by Jim Riggs
February 7, 2004
The Area's Other NFL Linebacker
He was Dunkirk's Dave Graf, who was a linebacker for the Cleveland Browns for five seasons and part of one season with the Washington Redskins. His accomplishments won't be overlooked by the Chautauqua Sports Hall of Fame on Feb. 16 when he will join Bergey and Conlan as an inductee.
Graf was a three-star athlete at Dunkirk with football his best sport. In his senior season, the Marauders were 7-1, but that's where the football season ended in 1970. Sectional playoffs and eventually state championships were years away.
"That would have been nice," said Graf from his Fort Lauderdale, Fla., office earlier this week about the chance to participate in a high school football post-season. "Every year for the three years I played we probably would have had a pretty good chance."
His high school success, which included all-state honors, led to numerous scholarship offers, but he limited his choices to Syracuse, Pittsburgh, Boston College and Penn State, and chose the latter.
"What I was looking for was something that wasn't too close to home, but not too far away," Graf said. "Something within driving distance so my folks could come to the game, but not stop in every day. So 3 hours, 4 hours (to State College, Pa.) was perfect."
He added, "Of course back then Penn State had just come off two Orange Bowl victories and the program was doing very well. And (Joe) Paterno was still a young coach at that time. I liked everything about the program there and it just fit - 3½ hours away, perfect."
And the football was almost perfect for Graf as the Nittany Lions' success continued during Graf's three varsity seasons there (freshmen weren't eligible for varsity when he arrived.) Penn State was 10-2 in his sophomore season and lost to Oklahoma in the Sugar Bowl. His junior season of 1973 was the best when Penn State completed a 13-0 season with a win over LSU in the Orange Bowl, in which Graf blocked a field goal.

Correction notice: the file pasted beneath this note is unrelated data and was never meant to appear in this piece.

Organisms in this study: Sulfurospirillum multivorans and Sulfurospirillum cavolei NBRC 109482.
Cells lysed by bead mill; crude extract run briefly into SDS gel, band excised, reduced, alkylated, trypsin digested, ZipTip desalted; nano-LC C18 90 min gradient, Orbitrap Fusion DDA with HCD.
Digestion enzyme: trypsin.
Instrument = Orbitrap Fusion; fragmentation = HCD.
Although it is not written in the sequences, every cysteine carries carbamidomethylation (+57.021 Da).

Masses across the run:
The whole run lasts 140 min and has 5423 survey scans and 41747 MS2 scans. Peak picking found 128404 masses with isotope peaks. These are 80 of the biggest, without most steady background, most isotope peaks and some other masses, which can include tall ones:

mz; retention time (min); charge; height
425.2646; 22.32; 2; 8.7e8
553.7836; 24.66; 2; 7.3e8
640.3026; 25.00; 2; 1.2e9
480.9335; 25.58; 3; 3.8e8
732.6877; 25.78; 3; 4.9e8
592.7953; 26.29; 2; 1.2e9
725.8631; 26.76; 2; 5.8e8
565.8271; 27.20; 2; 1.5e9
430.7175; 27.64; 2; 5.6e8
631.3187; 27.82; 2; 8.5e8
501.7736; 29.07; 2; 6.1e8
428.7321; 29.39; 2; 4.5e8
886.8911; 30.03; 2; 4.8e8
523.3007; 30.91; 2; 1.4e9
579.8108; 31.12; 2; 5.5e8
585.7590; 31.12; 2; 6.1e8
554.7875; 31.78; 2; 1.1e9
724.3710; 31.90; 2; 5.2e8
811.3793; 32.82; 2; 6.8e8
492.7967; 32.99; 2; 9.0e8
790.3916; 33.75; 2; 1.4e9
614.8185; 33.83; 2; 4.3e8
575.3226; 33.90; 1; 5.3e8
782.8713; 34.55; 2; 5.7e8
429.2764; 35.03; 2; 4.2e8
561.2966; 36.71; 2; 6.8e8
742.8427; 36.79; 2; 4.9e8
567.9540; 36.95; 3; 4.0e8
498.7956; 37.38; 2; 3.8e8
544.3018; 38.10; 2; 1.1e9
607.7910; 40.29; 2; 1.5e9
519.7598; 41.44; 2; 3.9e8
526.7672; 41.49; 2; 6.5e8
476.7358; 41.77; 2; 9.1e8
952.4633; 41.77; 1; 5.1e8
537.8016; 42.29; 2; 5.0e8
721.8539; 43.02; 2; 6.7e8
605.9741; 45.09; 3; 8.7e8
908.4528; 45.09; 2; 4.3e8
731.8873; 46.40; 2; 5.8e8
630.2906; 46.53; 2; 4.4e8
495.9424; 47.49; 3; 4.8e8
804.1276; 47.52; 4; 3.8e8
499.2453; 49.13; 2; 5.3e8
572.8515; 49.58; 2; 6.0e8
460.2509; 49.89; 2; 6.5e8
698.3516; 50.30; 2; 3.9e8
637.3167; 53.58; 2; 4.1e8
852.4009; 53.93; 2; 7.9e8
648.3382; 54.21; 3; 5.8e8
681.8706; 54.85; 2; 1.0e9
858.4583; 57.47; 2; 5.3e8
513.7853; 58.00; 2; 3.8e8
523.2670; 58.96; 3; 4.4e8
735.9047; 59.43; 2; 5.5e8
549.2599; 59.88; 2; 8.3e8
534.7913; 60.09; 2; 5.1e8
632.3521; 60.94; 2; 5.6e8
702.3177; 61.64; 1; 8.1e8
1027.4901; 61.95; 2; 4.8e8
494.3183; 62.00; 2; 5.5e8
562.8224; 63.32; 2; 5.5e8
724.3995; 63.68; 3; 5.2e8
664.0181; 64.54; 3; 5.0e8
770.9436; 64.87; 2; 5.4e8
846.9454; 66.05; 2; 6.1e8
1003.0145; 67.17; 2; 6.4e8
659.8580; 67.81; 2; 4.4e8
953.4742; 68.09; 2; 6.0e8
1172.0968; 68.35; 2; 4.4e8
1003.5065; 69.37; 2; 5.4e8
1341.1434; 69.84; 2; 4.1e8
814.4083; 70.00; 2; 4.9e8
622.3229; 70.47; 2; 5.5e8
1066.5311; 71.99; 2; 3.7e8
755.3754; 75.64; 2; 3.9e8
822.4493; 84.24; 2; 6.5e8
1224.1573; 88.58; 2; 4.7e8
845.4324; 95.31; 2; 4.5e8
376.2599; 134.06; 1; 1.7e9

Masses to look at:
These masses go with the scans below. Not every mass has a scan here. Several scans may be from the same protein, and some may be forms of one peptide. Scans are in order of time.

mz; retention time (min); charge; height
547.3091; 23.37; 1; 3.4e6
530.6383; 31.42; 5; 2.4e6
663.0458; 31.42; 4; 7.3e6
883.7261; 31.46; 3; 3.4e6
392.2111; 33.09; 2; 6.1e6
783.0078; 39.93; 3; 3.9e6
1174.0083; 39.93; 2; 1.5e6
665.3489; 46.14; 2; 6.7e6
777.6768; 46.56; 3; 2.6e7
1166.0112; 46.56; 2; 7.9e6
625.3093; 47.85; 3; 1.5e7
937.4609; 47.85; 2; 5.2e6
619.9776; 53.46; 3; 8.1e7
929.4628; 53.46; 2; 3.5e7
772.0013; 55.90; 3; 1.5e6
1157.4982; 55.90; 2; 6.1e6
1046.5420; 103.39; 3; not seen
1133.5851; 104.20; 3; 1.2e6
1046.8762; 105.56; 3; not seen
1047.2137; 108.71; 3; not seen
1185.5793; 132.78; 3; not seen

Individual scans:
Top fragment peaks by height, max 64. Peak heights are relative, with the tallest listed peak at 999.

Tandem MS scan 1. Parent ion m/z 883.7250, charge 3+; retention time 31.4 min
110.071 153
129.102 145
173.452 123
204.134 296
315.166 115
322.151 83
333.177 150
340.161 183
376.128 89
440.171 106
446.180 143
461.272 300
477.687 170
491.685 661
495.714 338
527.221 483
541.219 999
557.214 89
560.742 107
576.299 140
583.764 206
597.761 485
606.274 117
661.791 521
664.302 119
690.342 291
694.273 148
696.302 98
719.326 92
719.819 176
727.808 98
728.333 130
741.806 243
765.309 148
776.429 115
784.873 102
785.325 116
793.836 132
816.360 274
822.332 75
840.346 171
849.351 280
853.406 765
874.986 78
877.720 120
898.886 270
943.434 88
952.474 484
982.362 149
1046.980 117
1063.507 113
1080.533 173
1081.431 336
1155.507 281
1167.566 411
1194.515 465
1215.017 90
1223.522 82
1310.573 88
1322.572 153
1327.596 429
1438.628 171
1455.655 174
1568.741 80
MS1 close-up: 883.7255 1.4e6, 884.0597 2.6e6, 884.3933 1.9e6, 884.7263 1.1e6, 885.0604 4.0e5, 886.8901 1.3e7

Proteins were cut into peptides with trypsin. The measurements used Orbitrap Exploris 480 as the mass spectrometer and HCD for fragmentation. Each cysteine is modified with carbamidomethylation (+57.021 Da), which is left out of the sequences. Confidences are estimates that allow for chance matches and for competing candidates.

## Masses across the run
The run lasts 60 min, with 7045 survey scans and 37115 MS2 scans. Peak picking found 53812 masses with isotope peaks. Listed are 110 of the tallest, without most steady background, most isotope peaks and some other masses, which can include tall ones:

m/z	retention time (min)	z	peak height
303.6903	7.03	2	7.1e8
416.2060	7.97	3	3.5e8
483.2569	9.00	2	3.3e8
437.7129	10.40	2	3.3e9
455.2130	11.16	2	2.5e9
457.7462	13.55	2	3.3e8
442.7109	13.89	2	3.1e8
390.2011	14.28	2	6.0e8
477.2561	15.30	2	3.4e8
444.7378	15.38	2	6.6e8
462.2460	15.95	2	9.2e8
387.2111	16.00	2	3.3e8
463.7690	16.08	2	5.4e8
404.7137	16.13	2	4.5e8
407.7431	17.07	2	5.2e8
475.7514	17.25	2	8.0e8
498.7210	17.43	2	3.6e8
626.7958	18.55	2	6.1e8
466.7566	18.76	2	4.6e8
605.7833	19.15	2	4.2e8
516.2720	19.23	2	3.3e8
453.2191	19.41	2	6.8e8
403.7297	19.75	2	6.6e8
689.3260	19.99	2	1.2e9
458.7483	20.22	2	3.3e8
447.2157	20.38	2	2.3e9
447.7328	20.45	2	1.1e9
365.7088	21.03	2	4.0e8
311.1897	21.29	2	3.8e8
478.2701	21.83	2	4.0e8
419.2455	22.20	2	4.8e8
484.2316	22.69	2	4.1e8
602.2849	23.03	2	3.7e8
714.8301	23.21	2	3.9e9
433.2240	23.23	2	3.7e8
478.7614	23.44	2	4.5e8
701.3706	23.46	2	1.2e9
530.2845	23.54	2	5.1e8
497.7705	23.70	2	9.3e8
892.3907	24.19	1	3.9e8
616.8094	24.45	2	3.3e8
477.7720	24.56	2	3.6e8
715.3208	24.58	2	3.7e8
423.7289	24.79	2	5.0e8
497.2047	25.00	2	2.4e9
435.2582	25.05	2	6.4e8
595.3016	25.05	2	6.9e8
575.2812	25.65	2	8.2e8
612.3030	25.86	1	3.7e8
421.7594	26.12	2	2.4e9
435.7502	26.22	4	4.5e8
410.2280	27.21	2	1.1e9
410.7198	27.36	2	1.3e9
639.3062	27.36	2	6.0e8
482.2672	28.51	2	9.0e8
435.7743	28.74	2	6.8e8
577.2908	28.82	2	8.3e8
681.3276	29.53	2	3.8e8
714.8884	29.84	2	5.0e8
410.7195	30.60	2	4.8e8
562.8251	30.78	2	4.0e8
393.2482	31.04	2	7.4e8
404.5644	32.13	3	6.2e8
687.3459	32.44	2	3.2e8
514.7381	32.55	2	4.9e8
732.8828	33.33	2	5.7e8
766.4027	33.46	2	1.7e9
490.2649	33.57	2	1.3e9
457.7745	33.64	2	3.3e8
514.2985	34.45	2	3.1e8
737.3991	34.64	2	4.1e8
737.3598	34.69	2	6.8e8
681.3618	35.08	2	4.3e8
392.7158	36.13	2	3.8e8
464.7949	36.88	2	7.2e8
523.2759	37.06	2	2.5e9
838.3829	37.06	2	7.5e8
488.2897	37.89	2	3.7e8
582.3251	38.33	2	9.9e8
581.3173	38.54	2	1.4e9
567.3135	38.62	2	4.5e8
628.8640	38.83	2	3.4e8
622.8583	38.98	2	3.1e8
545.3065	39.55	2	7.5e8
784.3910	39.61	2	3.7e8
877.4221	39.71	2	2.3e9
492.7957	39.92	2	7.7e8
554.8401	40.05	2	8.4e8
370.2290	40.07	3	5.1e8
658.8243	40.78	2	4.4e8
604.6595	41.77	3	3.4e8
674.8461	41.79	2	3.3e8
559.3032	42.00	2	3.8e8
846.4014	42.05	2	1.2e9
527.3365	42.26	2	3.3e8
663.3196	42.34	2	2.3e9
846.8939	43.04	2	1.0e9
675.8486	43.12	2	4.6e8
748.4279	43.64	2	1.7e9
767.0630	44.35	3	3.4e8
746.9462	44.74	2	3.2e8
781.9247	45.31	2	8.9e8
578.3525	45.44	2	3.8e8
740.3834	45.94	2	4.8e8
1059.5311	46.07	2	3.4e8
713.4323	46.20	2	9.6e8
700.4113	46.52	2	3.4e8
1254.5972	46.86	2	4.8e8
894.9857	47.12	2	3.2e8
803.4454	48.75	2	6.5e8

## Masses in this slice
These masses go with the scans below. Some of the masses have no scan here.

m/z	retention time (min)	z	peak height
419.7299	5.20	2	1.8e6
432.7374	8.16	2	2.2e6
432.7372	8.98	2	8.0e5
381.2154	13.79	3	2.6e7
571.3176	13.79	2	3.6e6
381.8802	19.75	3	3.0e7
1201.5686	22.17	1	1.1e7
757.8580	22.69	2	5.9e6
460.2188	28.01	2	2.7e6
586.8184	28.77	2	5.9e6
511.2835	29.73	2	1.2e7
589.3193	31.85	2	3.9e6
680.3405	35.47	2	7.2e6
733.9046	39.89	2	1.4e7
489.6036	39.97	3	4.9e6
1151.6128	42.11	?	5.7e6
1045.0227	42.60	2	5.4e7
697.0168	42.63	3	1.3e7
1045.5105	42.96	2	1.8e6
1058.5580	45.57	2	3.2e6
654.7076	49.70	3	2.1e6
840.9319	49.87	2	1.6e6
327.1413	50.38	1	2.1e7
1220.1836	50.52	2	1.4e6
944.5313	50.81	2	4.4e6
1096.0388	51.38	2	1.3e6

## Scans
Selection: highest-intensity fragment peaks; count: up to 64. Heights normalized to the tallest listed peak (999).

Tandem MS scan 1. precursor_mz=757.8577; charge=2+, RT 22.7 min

His senior year the team was 10-2 with a victory over Baylor in the Cotton Bowl.
"New Orleans, Miami, Dallas, you couldn't beat it," Graf said about his three bowl appearances.
But the bowls were not as intense as now with national titles on the line.
"It was like a reward for a good season,' said Graf, who played defensive end and defensive tackle at Penn State despite being only 6-foot-2 and 210 pounds. "We practiced hard, the game was important and we had our rules and regulations, but we also had time to have a good time."
There could have been a national championship at stake when Graf looked back at the 1973 Orange Bowl.
"My junior year we were undefeated along with Alabama and Notre Dame and we didn't have the chance to play for the national title," he recalled. "They picked those two teams to play in the Sugar Bowl. Notre Dame had beat Pitt the week before we played Pitt and we beat Pitt worse than they beat them, and we held (Tony) Dorsett to less yards. I always look back at that and think if we had the opportunity we could have won that national championship and it leaves a question mark in your mind."
Not only were bowl games low-keyed back then, but so too was the NFL Draft, which lasted 17 rounds. Graf had hoped to be selected in the 12th or 13th round, but after attending a Penn State basketball game he returned to his dorm and was informed by his roommate that he had been selected in the 17th and final round by Cleveland.
The Browns had called his room with the news, which was not big news back in the early 1970s. Graf recalled 10 Penn State players his junior and senior seasons were drafted and the only way they knew was from learning it on the local radio station. It was long before ESPN and two-day live coverage of the NFL Draft.